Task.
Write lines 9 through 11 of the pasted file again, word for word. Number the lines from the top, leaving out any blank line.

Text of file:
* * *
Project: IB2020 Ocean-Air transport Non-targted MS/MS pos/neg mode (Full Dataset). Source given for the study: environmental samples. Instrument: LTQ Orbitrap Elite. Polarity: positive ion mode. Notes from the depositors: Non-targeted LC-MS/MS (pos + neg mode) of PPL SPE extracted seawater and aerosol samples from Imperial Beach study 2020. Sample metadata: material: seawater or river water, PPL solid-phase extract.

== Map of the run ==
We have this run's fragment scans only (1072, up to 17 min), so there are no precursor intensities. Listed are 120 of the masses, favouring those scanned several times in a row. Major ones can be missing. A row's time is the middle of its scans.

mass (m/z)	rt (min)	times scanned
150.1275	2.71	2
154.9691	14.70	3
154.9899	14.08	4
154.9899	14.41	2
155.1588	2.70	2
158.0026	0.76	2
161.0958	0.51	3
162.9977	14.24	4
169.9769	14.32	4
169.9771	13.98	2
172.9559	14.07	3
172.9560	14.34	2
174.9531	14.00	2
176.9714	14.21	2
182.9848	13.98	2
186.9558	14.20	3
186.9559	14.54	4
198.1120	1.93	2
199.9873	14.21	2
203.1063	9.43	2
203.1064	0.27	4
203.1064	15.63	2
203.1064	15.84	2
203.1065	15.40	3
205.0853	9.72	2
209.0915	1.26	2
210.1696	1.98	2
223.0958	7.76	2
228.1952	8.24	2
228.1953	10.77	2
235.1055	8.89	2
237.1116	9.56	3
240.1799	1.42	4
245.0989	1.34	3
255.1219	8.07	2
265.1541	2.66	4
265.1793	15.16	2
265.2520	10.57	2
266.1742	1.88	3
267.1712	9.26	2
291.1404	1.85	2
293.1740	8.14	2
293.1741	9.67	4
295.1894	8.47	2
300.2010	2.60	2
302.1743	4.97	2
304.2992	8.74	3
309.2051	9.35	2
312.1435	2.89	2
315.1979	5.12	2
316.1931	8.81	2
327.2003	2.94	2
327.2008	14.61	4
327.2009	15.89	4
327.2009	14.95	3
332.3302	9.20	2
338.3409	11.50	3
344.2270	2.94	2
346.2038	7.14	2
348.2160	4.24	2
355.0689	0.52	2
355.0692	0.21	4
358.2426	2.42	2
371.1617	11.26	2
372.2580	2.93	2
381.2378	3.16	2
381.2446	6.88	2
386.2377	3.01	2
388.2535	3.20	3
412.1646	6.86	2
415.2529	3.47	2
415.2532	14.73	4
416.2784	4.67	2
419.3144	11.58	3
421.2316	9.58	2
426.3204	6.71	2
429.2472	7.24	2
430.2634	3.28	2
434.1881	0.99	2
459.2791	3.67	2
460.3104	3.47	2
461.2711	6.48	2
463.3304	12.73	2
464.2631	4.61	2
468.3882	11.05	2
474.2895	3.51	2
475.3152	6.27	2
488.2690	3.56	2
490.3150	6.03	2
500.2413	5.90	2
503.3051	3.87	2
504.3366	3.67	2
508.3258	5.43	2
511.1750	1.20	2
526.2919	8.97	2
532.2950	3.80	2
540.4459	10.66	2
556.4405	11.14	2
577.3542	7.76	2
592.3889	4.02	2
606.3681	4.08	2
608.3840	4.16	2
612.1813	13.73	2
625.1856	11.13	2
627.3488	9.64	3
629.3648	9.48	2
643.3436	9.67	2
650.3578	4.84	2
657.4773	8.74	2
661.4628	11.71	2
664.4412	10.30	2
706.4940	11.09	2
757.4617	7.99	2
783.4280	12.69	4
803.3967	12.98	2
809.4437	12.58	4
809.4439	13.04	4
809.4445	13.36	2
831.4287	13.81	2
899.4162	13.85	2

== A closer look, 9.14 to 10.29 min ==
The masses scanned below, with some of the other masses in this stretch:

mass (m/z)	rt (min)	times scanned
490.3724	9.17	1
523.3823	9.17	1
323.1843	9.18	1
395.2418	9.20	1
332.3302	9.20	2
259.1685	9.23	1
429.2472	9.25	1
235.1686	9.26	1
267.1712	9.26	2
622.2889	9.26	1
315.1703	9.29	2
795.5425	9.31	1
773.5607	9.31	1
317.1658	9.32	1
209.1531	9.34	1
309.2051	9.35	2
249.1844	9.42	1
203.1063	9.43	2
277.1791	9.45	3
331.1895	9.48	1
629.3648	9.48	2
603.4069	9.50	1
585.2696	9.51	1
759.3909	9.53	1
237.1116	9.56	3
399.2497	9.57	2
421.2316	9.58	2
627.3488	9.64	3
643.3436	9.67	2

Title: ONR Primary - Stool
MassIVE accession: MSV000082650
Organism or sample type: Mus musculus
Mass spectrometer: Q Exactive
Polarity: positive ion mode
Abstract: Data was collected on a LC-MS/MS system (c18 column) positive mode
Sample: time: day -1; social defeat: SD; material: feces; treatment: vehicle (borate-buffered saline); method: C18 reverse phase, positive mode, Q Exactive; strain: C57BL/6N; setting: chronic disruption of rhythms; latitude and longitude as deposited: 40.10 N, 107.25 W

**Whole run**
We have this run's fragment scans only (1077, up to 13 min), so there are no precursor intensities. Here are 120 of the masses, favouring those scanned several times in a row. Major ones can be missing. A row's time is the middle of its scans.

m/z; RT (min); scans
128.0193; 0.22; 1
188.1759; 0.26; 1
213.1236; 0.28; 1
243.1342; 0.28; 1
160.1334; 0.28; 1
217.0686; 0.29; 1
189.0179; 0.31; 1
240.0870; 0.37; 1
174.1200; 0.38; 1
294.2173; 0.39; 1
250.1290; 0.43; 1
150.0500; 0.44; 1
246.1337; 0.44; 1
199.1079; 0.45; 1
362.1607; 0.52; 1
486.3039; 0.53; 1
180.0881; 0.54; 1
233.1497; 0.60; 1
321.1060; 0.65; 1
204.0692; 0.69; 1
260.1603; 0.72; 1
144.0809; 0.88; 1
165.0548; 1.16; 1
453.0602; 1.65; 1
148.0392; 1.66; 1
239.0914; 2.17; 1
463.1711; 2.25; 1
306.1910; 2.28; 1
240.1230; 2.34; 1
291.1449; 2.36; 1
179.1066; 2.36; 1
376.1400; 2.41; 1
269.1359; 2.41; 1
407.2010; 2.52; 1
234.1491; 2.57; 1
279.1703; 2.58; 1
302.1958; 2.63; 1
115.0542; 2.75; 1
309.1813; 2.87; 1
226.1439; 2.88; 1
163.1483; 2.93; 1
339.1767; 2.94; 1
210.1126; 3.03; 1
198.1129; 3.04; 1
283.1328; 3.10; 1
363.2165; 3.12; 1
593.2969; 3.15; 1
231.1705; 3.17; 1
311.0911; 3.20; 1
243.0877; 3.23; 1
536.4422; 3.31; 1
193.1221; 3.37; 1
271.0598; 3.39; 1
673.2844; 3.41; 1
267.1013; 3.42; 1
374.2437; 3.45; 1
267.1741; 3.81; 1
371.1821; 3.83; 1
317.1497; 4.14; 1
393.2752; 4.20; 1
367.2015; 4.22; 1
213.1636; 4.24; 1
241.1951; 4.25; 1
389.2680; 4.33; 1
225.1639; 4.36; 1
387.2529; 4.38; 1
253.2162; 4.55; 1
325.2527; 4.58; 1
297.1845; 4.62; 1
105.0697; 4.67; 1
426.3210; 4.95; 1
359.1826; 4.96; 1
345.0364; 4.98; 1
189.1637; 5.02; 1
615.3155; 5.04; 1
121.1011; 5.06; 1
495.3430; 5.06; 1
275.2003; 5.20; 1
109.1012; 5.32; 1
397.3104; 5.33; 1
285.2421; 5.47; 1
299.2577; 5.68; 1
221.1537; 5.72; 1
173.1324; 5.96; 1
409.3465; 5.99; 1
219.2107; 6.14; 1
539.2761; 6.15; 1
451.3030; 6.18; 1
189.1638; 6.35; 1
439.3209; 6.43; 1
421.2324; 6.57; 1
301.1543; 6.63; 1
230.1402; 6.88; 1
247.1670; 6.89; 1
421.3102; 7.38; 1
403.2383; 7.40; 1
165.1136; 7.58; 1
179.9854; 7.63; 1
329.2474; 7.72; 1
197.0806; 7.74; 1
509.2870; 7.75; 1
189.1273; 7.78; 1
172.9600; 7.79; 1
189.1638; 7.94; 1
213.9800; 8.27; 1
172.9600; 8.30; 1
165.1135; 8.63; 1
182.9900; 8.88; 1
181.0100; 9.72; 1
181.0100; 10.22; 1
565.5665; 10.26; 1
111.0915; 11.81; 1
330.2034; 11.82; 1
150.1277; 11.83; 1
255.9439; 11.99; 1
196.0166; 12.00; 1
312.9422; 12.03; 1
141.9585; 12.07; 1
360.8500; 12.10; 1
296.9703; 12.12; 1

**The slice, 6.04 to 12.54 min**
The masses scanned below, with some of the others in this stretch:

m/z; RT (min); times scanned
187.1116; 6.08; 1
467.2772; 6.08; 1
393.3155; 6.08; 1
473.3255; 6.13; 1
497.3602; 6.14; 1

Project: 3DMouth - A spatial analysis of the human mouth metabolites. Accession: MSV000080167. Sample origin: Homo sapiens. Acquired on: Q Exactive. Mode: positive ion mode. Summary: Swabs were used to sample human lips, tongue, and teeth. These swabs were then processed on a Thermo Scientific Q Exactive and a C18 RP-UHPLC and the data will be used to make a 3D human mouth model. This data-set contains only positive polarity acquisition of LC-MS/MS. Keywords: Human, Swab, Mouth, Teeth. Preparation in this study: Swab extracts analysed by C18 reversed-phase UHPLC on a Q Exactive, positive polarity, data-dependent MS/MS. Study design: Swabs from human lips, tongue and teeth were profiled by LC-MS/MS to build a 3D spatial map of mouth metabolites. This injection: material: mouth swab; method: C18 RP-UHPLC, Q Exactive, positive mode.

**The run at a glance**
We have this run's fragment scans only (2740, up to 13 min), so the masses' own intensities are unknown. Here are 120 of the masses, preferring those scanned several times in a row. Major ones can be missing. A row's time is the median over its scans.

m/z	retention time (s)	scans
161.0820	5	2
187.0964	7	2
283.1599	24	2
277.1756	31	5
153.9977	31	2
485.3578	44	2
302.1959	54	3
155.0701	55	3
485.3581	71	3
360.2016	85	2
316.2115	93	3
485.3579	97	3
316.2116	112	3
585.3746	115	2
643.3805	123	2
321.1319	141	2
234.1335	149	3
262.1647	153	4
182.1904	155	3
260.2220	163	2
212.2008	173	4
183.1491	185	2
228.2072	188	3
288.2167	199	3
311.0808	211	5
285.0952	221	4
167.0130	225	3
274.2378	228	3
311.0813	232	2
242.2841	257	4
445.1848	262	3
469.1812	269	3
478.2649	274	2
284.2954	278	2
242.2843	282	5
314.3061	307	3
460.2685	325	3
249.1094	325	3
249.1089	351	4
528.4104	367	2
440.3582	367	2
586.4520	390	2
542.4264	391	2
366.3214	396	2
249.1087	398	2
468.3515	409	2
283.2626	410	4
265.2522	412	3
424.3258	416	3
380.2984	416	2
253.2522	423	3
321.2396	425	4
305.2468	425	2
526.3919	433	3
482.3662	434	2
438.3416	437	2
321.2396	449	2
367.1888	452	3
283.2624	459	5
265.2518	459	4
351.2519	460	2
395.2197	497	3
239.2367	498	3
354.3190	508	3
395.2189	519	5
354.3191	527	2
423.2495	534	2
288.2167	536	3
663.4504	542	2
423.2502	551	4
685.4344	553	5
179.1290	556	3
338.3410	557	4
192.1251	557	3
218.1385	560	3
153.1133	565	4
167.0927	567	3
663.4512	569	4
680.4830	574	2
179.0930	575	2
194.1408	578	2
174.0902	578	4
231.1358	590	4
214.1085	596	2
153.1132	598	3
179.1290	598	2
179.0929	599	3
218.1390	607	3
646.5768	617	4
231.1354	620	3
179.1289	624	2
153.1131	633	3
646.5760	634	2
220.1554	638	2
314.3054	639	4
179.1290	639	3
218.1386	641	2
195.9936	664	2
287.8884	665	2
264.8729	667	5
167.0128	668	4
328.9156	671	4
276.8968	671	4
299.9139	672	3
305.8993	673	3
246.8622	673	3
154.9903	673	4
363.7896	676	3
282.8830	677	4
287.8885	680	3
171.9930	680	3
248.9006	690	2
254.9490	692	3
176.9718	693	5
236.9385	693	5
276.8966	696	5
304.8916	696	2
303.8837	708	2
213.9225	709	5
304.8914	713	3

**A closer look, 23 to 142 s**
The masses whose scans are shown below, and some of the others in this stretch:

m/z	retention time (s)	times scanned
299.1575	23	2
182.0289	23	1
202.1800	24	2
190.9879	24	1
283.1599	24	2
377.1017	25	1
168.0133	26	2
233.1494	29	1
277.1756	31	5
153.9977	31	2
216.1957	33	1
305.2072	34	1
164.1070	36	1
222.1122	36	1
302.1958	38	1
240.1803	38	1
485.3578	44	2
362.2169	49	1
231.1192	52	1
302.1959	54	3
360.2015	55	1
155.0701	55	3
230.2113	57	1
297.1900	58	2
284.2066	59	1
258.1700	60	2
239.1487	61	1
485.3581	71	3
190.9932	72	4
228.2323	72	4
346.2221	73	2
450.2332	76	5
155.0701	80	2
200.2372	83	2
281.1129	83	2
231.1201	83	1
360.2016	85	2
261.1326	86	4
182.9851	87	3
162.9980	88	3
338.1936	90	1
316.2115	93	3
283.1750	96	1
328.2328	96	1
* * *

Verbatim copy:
155.1588	2.70	2
158.0026	0.76	2
161.0958	0.51	3